Optimum Performance Training: Individualized Program Design The OPT method provides a system for exercise selection based on the client’s needs, abilities and goals. The endless c…

Do You Need To Change Your Workout?

Whether your goal is to improve performance, slim down, cut-up, bulk-up, reduce risk of injury or work around a problem area, a carefully considered change up in your workout might be just what the doctor ordered.  In this issue, the signs that your fitness program needs a change and the changes that can take you to the next level.  
If any of these statements are true, a change in program is overdue.
You've been doing the same exercises for more than 6-8 weeks, the only change has been to increase weight.   Your body adapts to the exercises, you will experience a diminished return on investment in terms of muscle development, and changing body composition (gaining or losing weight). Planned changes, or periodization, can help you break through the plateau.   What's more, continually performing the same exact movements makes you more susceptible to repetitive motion injuries.  Read more here Machines vs. Free Weights

You're taking up or increasing participation in a sport or …

Get the Results YOU Want

Whether you're new to the gym, returning after a break, or resolved to bust through a plateau and take your fitness to a new level in 2013, this newsletter has you covered.  In this issue,  the tools you need including  help Setting Goals, Assessing Your Current Fitness, Scheduling and Commitment, Program Design and Measurement, and sample programs that you can adopt or adapt.  Effective Fitness Goalsare measurable, achievable, yet challenging.  Break big goals up into smaller goals so that you can track progress and be motivated by little successes along the way. Choose the right measurements of success: Some goals like strength and athletic performance and weight loss are easily measured in pounds, or with a ruler or stopwatch. For toning, body measurements, clothes size and subjective assessments of how you look and feel and move are often a better indication of change in body composition. Ensure successby incorporating the following into your plan:…

BUSTED: Haagen-Dazs Corn Syrup Ingredient Alert

If you think that paying the price for super-premium products is a way to avoid ingredients WE don't want - like corn syrup - think again. After reading the fine print ingredients when I got it home, I recently discovered that the pint of Haagen-Dazs gelato that I paid about $5 for was made with corn syrup. I wrote to complain and was a bit taken aback by their response shown below. Let's forget that he called me Ms Raffle instead of Mr Raffle, and misspelled Karo syrup. Can we talk about arrogance?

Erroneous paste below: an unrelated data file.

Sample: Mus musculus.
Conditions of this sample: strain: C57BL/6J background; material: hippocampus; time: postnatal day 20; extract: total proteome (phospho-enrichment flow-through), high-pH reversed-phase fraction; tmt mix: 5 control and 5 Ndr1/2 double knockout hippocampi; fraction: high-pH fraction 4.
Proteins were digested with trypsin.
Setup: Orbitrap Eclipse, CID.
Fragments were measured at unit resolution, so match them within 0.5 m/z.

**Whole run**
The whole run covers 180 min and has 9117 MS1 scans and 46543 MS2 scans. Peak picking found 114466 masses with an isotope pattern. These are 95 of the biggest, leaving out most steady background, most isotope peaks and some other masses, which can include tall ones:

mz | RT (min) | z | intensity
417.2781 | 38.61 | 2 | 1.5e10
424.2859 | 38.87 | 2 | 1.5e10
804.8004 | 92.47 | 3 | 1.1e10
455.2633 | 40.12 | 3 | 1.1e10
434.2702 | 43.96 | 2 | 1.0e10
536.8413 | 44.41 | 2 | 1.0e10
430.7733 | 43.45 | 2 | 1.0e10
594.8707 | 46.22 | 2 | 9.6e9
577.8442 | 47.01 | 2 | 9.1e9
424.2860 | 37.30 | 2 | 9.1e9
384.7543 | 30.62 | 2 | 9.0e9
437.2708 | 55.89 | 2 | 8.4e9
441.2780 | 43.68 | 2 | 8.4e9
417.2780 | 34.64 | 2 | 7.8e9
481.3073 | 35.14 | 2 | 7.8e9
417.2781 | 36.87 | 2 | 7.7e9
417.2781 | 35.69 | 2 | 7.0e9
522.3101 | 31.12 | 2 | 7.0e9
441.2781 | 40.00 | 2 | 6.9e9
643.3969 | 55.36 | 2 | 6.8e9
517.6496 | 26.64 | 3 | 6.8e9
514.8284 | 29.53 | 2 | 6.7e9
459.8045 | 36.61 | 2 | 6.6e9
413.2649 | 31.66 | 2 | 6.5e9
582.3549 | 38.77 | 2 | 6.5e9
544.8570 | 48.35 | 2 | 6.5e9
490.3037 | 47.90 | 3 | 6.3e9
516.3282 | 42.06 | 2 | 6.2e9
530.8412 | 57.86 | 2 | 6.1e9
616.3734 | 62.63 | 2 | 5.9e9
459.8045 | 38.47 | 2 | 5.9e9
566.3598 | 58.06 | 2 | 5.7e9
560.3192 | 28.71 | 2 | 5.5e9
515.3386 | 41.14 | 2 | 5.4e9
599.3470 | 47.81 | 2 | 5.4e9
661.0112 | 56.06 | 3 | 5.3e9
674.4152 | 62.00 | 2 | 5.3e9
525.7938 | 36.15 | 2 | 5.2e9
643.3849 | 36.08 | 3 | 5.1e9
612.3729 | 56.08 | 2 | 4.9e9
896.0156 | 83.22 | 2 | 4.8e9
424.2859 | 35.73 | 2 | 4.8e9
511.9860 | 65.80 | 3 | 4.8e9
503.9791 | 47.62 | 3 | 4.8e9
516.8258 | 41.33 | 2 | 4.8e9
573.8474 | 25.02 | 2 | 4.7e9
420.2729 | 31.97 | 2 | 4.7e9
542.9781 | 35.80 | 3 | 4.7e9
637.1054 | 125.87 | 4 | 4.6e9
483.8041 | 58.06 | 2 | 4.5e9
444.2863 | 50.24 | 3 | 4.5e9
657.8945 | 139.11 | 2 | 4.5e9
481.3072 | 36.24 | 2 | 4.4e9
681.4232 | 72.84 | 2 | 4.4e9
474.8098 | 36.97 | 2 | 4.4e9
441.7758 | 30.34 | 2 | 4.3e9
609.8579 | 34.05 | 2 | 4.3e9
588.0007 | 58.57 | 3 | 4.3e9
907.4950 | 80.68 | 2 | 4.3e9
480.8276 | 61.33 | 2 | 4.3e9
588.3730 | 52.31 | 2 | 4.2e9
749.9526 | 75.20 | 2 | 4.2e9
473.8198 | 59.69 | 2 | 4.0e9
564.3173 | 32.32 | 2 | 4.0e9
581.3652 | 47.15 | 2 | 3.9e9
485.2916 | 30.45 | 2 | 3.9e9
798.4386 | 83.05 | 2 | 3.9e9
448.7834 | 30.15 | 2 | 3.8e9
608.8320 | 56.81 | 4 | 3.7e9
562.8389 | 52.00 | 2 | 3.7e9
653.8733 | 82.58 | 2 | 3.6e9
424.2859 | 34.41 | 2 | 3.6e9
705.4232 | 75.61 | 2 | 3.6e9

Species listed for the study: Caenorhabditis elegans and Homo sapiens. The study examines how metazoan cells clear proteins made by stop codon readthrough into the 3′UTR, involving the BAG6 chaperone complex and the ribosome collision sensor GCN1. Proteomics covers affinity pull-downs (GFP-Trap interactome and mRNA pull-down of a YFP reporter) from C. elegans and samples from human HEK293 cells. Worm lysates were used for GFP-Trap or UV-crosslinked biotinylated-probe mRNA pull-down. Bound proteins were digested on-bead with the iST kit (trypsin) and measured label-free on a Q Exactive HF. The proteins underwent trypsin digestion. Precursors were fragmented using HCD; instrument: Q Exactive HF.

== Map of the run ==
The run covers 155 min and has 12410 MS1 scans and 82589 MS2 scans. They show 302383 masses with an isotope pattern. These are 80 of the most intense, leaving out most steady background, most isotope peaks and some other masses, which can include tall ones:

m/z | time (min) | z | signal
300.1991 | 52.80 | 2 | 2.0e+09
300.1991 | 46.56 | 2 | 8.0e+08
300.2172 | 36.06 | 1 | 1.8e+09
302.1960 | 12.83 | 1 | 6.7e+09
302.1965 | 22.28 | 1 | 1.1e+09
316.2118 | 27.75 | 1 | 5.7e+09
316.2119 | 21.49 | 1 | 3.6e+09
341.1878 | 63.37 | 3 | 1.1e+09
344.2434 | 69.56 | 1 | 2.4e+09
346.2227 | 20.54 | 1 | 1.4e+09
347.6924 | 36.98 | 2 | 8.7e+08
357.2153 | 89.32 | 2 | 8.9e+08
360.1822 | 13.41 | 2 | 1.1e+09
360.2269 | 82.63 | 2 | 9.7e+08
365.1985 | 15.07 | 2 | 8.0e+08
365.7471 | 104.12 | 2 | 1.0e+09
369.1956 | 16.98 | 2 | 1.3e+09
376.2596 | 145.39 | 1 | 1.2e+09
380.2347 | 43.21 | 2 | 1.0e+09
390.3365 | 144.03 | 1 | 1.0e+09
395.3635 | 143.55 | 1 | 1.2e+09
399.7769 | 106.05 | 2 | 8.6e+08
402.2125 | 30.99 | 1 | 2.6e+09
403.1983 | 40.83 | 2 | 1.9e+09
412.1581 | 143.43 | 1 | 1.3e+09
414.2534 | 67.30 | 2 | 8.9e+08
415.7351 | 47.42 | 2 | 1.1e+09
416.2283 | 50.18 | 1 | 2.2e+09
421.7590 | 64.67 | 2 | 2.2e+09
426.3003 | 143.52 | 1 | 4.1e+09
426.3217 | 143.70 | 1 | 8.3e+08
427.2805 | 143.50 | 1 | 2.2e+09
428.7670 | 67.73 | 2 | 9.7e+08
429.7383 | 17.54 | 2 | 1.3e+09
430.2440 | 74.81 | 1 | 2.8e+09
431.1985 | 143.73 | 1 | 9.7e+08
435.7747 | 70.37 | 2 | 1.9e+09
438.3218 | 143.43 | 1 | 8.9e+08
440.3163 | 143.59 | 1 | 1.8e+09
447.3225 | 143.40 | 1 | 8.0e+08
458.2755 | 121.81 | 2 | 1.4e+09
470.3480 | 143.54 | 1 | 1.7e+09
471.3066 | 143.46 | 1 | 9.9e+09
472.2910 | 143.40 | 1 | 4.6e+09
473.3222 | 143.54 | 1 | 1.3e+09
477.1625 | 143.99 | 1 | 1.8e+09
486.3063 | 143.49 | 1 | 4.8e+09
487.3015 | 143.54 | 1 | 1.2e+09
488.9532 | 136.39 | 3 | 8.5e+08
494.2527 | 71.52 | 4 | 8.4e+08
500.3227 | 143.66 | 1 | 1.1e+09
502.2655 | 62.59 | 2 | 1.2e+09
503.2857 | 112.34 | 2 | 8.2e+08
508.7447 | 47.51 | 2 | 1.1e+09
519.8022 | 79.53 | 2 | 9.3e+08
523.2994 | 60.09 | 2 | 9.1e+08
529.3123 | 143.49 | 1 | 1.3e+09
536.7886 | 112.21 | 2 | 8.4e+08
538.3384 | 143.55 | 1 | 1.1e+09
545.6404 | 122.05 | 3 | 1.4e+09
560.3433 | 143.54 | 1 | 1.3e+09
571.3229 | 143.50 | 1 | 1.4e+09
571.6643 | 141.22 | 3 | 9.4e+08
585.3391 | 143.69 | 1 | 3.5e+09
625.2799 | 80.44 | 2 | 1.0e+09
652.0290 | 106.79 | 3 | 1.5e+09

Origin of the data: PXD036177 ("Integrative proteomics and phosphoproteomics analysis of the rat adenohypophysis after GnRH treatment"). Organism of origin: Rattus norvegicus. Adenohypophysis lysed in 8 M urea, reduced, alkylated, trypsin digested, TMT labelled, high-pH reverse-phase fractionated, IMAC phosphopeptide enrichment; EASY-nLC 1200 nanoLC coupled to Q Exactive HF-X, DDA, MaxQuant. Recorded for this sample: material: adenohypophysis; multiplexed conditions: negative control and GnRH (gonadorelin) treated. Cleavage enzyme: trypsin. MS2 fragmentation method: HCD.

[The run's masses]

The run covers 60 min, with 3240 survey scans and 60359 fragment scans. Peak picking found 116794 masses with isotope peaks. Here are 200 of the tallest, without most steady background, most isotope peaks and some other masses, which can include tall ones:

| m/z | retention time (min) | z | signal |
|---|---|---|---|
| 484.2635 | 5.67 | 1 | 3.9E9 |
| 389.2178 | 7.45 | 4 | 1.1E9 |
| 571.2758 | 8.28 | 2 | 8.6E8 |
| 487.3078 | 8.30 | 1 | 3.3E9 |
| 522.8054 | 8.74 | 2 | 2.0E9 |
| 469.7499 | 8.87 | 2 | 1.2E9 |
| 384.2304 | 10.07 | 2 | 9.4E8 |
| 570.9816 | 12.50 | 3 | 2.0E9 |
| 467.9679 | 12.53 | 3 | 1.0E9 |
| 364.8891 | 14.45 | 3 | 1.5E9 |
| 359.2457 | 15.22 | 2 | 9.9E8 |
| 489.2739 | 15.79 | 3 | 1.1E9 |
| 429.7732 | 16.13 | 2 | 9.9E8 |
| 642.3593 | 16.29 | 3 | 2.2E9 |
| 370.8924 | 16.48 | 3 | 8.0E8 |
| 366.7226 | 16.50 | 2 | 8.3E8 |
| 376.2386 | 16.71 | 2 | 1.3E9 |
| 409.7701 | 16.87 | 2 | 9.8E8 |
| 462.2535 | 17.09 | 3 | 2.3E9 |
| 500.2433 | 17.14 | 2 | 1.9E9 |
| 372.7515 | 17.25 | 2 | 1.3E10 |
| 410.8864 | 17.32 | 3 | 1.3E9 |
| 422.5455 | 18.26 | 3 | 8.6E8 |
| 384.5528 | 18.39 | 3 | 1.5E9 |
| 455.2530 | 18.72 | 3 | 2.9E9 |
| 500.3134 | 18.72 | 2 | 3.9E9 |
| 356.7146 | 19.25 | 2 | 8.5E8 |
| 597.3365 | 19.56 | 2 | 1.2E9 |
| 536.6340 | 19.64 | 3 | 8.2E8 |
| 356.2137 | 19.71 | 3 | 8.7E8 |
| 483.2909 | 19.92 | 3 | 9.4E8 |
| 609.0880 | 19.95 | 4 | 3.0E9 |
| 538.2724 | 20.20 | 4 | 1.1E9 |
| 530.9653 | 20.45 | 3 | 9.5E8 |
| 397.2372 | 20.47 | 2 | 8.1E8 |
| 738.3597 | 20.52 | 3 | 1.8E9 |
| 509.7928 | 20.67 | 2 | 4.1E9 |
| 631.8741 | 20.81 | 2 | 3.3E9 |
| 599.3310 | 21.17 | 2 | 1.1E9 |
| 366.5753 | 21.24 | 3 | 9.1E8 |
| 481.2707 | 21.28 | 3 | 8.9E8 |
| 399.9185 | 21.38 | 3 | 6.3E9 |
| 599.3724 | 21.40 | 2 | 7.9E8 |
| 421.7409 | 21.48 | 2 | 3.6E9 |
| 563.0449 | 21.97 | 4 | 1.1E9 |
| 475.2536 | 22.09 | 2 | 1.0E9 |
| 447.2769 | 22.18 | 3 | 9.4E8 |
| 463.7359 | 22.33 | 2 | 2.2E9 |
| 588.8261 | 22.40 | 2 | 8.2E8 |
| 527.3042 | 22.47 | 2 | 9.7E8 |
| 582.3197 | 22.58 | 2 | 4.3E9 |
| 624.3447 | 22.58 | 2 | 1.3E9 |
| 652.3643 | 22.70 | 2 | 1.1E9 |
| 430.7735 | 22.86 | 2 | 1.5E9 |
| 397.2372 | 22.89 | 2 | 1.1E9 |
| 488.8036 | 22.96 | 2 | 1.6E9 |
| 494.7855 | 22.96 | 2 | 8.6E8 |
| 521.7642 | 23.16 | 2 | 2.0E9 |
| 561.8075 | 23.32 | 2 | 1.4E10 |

According to Haagen-Dazs, corn syrup is a "kitchen friendly" ingredient. Is Lard also kitchen friendly? I think they really mean "bottom-line friendly." The thing that concerns me is that I like Haagen-Dazs Ice Cream, and I don't think it contains corn syrup ... yet. But I don't want to have to read the fine print to make sure I am not getting ingredients I don't want.

No apology for my dissatisfaction. No refund. No suggestion that i…


by Cary Raffle
Pro Trainer, New York Sports Clubs, NASM Certified Personal Trainer
Copyright ©2005 Cary Raffle
We want results. We don’t have much time. And we want value. That’s why circuit training with supersets is working for my clients and me.
Circuit training involves a series of different exercises done one after another, with a brief rest period in between, like XPRESSline® at New York Sports Clubs. Circuit training is popular because it efficiently uses time, and can burn more calories than other workouts because there is limited rest. The National Academy of Sports Medicine says that circuit training is ideal for individuals trying to alter their body composition. The increased activity level and volume can help you to lose weight faster.
A superset combines sets of two or more different exercises, often for the same muscle group, with no pause to rest in between. By combining two exercises for the same muscle group into a s…

What NOT To Do: The Six DO NOTS of Weight Loss

Happy New Year to all, it is good to be back.
We've all got the same thing on our minds after the holidays: getting back into shape and getting the most out of our fitness programs. In this issue, six simple tips about the things that don't work and alternative that do to help you get the most out of your efforts.  
1.  Don't Starve- Watching your calories is good, starving yourself and skipping meals actually works against you. When you skip meals or reduce your calorie intake too low, your body thinks you're starving and goes into "survival mode." It actually lowers your metabolism so that you burn less calories. Instead, plan on increasing exercise and reducing caloric intake so that you have a daily "calorie deficit" of 500-1000 calories. At this rate, you should lose 1-2 pounds of fat per week. The American Dietetic Association and American College of Sports Medicine consider this level optimal for long term weight loss.
2.  Don't Do Just Card…

Myths About Perspiration, Fluid Replacement Guidelines, Your Personal Hydration Program

We're on track for ta hot summer, and with everybody sweating more, many of you have asked about hydration and fluid replacement strategies.

This posting  reviews common myths about perspiration and provides hydration and fluid replacement guidelines to enhance performance and avoid heat related illnesses.  Information comes from authoritative sources including position stands of The American College of Sports Medicine and peer reviewed publications of the National Strength and Conditioning Association.

#1 - The More I Sweat the More Calories I Burn.  FALSE.  Perspiration is part of our body's cooling system, it does not necessarily require burning calories or correlate with caloric expenditures.  Example:  stand outside on a very humid 90 degree day, and you will sweat profusely.  Run indoors in a very dry 65 degree environment, and you may hardly break a sweat.

#2 - I Can Sweat The Weight Off.  FALSE.  -Weight loss due to sweating indicates dehydration.…